Also, what about providers who insist on supplying a modem (BT, EE, Sky, Now and others) when a customer will never use it, because they have their own vastly superior router? Give the option for “No router required” and that’s where you can get your savings towards supporting other customers!

    2. Avatar photo Ivor says:

      even if you believe that your own router is “vastly superior” (that is extremely debatable), none of the big ISPs officially support 3rd party equipment. If you have a service issue the very first step is going to be to connect their router and see if the problem remains.

      A relatively small number of unused devices (which are “rented” and would be returned if the customer leaves) is probably peanuts compared to complicating the order process.

    3. Avatar photo Ad47uk says:

      @Ivor, my router is superior to most routers provided by ISPs, for a start it is not locked down like most ISP provided ones are and the Wifi is certainly better than any ISP ones I have seen or used so far. Also, it is not full of junk that is not needed, like what BT and EE stick in theirs.

    4. Avatar photo Jonathan says:

      @ivor ISP provided routers are by and large cheap junk that is best avoid. Not least because historically they never provided firmware updates for security.

    5. Avatar photo anonymous says:

      Actually my router is vastly superior to any UK ISP supplied one. DNS over TLS, DNSSEC, Antivirus for all devices, VPN for devices that can’t support VPN agent/client, Advert blocking, QOS, time server, monitoring of latency and reporting, Web URL logging, Bandwidth traffic analysis of clients and apps, in fact too many things to list out. Oh, and the new one will sport 10gbps ports and Wifi 7 – but that’s a few months off yet as waiting for new model.

    6. Avatar photo Ivor says:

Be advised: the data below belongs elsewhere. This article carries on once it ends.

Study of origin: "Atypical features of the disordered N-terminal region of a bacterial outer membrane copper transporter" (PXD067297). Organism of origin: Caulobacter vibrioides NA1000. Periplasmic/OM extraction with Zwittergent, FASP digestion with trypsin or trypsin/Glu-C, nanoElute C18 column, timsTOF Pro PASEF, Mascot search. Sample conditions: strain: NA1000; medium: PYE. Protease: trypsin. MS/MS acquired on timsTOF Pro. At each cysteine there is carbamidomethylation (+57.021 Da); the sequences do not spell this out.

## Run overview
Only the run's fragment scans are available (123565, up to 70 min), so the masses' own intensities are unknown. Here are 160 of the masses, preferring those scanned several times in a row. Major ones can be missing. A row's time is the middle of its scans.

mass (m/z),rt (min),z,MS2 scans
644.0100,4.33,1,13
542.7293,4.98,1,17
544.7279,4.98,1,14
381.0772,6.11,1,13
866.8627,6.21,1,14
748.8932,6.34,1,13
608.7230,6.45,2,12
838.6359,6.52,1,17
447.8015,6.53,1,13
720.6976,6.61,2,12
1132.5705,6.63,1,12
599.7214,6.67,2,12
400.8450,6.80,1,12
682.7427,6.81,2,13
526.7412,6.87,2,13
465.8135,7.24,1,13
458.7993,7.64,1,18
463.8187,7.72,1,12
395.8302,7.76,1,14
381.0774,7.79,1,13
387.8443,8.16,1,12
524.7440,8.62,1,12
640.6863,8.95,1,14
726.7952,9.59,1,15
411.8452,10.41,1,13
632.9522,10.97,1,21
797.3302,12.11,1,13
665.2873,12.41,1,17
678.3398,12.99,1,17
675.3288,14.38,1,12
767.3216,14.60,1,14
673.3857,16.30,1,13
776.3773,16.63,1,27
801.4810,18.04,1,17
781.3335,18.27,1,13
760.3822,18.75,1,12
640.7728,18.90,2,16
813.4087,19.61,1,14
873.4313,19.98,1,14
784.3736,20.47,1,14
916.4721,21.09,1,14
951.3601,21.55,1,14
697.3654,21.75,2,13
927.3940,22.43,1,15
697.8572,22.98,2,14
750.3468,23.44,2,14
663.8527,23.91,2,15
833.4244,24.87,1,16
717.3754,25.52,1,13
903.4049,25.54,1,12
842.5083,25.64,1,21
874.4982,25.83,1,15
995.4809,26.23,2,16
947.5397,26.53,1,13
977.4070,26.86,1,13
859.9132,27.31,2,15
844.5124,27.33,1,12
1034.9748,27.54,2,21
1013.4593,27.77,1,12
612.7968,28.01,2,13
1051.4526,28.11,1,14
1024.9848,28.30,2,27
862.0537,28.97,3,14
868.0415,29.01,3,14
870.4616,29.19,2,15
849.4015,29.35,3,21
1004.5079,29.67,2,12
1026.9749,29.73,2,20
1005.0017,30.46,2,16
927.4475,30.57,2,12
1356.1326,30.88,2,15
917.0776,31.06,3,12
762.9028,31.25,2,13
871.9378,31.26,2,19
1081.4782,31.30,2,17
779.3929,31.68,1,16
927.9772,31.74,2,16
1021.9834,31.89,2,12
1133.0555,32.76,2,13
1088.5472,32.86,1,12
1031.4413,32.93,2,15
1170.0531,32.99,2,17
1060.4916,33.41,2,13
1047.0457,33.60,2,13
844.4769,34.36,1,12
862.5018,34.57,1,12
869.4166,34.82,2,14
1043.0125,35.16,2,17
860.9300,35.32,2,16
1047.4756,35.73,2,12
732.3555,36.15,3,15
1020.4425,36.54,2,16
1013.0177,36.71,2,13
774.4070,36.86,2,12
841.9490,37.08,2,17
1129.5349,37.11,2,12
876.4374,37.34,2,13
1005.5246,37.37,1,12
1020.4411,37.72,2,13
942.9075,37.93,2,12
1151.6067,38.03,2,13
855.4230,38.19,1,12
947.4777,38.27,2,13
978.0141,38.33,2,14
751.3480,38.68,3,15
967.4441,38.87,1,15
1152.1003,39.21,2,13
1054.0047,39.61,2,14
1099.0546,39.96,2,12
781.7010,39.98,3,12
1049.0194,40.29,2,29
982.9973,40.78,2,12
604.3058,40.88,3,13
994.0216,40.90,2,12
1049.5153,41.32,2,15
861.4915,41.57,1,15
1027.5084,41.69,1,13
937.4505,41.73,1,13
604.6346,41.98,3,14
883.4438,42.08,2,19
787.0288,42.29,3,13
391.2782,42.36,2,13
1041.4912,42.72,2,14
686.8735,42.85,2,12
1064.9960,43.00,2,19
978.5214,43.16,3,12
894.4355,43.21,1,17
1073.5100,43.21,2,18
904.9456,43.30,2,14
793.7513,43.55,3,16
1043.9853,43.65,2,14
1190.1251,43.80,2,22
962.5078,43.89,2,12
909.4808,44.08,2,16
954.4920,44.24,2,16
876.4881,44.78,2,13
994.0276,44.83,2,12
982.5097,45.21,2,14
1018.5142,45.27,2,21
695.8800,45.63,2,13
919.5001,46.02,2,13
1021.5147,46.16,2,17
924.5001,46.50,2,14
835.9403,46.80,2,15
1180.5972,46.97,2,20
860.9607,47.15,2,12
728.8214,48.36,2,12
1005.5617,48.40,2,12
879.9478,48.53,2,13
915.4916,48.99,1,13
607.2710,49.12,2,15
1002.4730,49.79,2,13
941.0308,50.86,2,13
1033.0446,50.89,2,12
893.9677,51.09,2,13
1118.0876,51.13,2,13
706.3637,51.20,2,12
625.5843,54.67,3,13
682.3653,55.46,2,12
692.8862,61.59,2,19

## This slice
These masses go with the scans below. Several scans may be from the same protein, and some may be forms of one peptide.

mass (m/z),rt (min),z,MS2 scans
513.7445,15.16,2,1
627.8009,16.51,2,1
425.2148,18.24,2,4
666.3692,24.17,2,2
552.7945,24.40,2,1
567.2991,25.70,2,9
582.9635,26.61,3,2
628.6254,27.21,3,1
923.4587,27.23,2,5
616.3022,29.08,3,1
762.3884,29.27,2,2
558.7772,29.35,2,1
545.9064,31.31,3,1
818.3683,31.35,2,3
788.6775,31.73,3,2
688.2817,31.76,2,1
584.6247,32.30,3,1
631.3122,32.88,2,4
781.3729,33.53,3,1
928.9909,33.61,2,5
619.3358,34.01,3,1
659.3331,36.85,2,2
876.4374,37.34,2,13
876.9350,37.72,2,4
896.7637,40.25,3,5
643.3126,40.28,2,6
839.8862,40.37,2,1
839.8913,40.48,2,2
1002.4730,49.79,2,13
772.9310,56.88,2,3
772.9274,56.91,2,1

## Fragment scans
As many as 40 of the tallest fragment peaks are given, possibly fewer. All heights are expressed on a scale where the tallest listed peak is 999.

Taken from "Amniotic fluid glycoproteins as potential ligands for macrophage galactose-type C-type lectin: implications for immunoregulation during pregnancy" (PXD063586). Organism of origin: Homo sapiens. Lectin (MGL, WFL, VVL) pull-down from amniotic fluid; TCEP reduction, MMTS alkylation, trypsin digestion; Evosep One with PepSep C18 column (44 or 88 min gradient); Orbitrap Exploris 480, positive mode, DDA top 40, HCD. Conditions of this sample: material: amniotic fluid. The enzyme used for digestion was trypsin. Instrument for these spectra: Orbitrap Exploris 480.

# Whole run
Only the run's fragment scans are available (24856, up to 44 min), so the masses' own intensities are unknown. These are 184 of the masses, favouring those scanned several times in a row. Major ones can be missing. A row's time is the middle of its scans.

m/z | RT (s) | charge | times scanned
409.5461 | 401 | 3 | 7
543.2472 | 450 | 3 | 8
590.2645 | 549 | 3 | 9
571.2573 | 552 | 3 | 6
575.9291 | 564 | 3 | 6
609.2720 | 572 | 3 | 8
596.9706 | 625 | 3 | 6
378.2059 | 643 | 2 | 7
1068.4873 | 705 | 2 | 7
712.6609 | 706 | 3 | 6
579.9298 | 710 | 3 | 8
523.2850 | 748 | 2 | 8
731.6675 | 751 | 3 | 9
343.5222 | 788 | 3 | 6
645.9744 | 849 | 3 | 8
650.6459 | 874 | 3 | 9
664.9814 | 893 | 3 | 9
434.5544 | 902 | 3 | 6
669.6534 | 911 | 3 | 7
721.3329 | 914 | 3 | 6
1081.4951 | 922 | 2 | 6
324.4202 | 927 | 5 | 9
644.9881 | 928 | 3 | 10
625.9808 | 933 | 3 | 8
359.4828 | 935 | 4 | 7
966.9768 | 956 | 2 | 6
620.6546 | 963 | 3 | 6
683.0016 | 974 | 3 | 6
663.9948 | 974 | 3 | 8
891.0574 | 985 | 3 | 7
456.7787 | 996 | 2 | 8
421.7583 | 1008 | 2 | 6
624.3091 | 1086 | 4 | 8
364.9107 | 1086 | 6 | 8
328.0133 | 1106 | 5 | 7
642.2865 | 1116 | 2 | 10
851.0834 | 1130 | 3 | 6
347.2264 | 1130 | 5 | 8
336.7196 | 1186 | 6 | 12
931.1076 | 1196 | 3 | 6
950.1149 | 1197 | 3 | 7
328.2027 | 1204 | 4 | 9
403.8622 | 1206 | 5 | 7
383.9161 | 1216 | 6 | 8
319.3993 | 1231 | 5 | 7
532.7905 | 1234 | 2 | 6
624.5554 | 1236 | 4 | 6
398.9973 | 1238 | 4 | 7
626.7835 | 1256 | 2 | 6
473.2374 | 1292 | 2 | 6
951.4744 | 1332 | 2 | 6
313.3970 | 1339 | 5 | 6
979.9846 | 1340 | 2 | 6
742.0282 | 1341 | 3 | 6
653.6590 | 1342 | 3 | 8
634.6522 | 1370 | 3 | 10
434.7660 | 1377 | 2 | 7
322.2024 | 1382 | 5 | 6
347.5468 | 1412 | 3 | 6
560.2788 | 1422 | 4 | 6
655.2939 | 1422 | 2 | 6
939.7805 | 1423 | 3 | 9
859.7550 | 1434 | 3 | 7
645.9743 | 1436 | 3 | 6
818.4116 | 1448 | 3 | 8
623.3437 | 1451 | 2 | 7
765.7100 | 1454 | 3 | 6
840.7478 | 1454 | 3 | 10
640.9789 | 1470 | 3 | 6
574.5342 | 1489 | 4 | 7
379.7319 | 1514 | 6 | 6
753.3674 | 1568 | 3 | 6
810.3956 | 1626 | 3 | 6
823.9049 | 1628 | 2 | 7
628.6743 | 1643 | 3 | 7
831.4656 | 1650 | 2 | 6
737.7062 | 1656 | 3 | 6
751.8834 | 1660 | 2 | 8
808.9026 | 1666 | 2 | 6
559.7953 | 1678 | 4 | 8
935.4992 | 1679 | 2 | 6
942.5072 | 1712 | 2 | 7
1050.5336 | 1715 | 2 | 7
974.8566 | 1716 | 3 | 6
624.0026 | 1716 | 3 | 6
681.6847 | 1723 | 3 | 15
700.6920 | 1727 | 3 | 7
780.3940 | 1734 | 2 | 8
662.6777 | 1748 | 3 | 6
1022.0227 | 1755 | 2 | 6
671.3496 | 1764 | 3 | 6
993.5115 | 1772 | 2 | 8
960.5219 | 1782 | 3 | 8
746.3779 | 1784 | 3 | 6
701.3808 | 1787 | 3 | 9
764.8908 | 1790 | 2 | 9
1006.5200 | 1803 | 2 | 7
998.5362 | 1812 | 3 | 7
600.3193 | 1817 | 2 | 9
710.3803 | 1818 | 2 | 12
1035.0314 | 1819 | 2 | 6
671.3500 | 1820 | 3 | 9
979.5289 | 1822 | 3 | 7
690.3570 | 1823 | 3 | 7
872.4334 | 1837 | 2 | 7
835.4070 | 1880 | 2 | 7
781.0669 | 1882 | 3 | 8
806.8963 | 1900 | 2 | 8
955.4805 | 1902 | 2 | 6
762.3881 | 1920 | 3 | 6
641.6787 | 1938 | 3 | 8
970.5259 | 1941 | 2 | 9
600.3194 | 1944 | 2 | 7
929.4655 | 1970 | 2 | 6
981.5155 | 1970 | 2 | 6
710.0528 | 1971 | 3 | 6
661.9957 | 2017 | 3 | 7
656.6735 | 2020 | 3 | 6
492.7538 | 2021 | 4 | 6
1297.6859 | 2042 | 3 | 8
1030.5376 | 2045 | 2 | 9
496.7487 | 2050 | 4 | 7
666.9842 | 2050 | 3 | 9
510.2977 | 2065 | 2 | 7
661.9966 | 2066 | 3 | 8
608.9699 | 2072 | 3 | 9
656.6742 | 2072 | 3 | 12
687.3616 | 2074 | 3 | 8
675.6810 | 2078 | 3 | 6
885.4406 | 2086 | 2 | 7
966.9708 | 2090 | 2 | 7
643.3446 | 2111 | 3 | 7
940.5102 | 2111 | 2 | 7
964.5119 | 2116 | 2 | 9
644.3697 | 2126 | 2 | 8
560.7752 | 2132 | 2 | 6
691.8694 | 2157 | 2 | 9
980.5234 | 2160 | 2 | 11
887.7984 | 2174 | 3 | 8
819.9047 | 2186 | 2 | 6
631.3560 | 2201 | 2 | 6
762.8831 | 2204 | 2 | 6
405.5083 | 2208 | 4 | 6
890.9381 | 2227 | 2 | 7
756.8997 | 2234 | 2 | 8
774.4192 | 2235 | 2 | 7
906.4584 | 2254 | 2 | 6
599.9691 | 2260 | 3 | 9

Lots of opinions here but not a lot of data.

      I’ll engage on one point though – the claim about a lack of firmware updates. Would like to see some evidence on that one.

      Indeed on this very website we can see articles covering ISPs that have had to release new updates to fix problems, let alone all the updates that go out in the background without anyone noticing (which is how it *should* be)

    7. Avatar photo Matt says:


      I tend to try and cut down on the amout of e-waste I’m responsible for so I chose an ISP that didn’t require me to have their Router.

      With Plusnet, who are hardly a small ISP these days, it was a simple matter of clicking the ‘x’ next to it in the basket and they just didn’t ship one to me. They seem happy enough to support the connection without it. Nothing really hard about that in terms of complicating the order process from my end or theirs.

      I know my way around a router, so the rare times there is an issue I’ve always ruled that out, although plusnet have asked me to check x, y and z on the router before but obviously weren’t able to tell me where x, y and z are in the setting. It’s my device, I wouldn’t expect them to support it or know their way around it. I know they can see they didn’t ship a router to me or at least I’m not using it as a support agent mentioned it to me once.

      I do very much get why providing support via “own brand” routers is easier (remote access, staff training, costs etc) and better/easier for most customer. I don’t think people who use their own routers are put off doing so becuase the ISP shipped them one, thay are also likely to be a bit more tech savvy so it would be good if more ISPs took the attitude Plusnet did and would support the connection but not the device as such if you had issues. They would, of course, need to be very clear in their sales pitch that this was the case because quite a few people would expect their own device supported.